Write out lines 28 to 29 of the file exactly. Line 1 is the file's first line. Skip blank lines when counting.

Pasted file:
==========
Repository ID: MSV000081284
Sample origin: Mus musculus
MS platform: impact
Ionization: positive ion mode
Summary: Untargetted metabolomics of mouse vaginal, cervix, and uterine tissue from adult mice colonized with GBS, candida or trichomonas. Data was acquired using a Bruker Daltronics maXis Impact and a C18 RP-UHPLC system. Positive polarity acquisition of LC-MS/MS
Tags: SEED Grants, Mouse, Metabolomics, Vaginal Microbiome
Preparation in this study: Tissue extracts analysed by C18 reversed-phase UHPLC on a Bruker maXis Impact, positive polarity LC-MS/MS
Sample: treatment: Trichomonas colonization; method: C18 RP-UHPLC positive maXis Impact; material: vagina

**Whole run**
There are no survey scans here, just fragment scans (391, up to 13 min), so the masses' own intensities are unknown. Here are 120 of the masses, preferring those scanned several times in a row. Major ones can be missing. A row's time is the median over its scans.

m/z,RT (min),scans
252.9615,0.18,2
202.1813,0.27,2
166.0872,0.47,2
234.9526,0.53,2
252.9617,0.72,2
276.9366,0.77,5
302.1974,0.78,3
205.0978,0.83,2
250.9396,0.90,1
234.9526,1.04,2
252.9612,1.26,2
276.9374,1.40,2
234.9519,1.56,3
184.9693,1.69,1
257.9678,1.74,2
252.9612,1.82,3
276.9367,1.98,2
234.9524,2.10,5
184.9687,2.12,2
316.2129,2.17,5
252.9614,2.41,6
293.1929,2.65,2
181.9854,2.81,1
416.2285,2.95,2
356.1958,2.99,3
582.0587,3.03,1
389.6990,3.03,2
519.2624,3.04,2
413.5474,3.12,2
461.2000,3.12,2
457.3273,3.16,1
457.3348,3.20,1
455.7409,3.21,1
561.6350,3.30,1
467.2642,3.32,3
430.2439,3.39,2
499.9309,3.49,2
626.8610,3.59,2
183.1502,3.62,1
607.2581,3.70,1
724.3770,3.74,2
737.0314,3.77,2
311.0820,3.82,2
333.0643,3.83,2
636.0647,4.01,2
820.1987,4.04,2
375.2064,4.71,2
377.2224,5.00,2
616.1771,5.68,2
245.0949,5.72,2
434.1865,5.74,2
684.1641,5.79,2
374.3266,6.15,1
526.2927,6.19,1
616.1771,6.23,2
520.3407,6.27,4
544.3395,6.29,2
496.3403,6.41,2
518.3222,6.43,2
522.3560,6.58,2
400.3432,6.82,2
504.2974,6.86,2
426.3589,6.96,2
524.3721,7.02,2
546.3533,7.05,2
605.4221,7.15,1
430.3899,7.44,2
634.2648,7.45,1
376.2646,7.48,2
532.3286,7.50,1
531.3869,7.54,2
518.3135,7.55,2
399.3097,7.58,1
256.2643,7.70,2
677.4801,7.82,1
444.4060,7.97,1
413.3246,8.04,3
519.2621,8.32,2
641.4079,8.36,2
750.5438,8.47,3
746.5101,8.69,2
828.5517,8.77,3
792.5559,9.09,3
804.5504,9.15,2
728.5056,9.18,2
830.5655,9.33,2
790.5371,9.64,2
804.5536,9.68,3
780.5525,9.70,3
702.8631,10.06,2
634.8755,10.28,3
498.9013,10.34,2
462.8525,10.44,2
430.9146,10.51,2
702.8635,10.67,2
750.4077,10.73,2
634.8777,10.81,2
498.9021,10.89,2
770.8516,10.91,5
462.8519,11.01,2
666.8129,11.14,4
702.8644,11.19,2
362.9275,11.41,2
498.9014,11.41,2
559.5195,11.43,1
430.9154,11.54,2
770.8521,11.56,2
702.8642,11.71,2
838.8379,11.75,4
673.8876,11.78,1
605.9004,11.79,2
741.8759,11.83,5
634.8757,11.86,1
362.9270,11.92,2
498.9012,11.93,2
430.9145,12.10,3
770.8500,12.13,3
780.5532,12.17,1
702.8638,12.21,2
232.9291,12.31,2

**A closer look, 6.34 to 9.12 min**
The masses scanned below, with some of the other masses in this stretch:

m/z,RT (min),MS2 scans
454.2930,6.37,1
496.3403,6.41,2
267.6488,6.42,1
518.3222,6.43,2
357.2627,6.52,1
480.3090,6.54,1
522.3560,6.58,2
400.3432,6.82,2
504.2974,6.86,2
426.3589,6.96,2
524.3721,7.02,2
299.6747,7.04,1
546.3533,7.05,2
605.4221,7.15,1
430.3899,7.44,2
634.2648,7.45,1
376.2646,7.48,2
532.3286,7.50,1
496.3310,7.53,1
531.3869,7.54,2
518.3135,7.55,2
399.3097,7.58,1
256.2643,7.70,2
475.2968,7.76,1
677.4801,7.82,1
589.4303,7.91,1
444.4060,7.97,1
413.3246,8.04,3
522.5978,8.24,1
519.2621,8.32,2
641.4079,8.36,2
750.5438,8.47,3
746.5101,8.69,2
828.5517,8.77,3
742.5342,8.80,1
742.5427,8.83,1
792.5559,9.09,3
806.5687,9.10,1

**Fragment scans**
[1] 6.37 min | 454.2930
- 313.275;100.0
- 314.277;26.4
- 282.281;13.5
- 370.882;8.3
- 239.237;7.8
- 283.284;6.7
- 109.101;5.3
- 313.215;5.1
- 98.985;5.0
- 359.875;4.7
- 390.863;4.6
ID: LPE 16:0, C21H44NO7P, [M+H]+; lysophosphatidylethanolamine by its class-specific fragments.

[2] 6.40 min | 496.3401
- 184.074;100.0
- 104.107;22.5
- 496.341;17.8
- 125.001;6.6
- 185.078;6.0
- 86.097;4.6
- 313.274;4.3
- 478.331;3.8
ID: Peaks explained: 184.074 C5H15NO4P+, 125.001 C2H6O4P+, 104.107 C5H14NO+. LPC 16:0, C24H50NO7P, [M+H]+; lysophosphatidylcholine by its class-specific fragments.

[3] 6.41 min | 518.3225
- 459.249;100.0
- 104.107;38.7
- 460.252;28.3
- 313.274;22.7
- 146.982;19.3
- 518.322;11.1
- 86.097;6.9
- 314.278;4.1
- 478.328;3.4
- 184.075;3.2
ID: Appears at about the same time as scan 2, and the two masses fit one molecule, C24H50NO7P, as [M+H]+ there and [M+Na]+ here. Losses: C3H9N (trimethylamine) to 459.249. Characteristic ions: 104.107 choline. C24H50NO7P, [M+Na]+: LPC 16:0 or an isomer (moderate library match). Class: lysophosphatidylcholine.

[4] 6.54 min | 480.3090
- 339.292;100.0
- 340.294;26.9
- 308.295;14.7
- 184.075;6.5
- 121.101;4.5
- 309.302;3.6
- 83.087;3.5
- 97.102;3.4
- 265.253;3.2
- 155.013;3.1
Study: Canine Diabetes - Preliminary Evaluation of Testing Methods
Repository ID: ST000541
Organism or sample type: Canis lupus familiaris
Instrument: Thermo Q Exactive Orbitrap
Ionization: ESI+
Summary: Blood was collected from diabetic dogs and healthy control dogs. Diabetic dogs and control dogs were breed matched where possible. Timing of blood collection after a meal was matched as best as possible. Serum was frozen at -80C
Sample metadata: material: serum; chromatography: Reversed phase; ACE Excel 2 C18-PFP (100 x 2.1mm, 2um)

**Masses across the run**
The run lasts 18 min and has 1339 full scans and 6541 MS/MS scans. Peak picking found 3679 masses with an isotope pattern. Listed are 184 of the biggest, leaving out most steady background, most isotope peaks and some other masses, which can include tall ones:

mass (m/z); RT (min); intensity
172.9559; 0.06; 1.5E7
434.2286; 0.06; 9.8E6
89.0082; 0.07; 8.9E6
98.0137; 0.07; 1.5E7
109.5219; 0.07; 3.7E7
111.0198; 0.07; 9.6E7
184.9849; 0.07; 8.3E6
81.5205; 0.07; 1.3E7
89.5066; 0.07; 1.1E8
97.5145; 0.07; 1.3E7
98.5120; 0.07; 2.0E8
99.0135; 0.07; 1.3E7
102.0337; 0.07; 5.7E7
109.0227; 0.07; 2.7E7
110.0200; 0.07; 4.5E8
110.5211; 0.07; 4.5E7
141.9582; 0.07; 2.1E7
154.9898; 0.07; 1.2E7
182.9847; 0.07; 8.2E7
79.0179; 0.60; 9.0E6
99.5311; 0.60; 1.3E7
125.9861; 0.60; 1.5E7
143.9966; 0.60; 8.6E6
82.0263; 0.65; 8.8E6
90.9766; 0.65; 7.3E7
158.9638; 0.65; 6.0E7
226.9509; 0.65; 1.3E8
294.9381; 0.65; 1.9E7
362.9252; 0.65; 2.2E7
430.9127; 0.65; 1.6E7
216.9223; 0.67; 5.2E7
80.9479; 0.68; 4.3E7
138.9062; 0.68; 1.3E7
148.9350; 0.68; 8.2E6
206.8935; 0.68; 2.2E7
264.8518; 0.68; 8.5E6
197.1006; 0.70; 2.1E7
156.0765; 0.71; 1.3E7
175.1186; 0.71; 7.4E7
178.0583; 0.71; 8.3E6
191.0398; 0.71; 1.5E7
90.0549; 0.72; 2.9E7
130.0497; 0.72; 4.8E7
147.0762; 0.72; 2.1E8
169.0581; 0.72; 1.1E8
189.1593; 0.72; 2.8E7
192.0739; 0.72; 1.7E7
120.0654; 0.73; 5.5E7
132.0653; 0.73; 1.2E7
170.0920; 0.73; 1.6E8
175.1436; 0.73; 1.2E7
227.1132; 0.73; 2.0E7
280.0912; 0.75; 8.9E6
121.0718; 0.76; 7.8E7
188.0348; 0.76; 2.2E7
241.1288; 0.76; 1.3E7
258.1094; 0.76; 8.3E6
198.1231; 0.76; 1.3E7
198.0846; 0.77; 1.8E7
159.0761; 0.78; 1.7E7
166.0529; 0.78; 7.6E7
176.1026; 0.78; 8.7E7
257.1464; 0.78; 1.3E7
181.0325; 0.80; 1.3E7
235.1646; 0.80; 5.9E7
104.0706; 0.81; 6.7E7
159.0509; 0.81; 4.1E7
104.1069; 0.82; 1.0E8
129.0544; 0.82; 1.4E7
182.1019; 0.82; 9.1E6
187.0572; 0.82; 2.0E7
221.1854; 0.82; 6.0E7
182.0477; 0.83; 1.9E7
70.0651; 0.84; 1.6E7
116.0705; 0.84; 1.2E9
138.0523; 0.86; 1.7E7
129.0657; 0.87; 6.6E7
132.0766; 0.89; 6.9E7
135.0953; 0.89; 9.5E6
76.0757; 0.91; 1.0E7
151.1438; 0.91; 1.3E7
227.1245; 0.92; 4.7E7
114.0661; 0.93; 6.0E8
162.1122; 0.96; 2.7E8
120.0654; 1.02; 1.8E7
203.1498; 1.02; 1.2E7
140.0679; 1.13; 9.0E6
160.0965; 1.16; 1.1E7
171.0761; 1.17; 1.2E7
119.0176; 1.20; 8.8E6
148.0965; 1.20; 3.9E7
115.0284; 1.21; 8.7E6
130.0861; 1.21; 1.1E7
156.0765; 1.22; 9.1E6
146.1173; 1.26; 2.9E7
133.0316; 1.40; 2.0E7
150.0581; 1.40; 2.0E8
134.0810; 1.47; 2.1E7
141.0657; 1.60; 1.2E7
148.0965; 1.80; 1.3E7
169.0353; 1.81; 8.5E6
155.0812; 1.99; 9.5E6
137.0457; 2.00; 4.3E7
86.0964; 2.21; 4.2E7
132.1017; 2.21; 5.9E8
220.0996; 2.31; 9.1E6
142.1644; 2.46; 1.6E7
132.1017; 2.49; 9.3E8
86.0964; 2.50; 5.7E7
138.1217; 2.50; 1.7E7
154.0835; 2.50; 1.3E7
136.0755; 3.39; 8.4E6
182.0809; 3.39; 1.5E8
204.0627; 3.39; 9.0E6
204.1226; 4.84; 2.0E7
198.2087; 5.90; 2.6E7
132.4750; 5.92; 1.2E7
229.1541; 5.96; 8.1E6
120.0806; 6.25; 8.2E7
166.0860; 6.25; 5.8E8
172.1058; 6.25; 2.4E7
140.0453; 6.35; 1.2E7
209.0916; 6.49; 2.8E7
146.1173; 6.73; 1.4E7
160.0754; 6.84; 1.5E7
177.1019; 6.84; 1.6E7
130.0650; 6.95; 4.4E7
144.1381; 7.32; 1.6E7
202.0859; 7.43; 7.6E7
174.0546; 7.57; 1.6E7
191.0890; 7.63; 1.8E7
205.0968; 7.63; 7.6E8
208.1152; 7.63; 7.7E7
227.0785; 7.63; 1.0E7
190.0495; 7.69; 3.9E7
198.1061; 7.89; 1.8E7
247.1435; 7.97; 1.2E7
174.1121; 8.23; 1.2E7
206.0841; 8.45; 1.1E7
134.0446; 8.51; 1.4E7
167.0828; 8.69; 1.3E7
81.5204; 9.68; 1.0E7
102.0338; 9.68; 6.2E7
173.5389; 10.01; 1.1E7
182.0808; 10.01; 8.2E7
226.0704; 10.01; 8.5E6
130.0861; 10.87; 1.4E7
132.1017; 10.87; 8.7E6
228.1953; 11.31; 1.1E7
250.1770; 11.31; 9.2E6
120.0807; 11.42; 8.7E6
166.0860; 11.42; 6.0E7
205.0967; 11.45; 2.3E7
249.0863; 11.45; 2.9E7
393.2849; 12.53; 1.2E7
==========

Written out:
276.9367,1.98,2
234.9524,2.10,5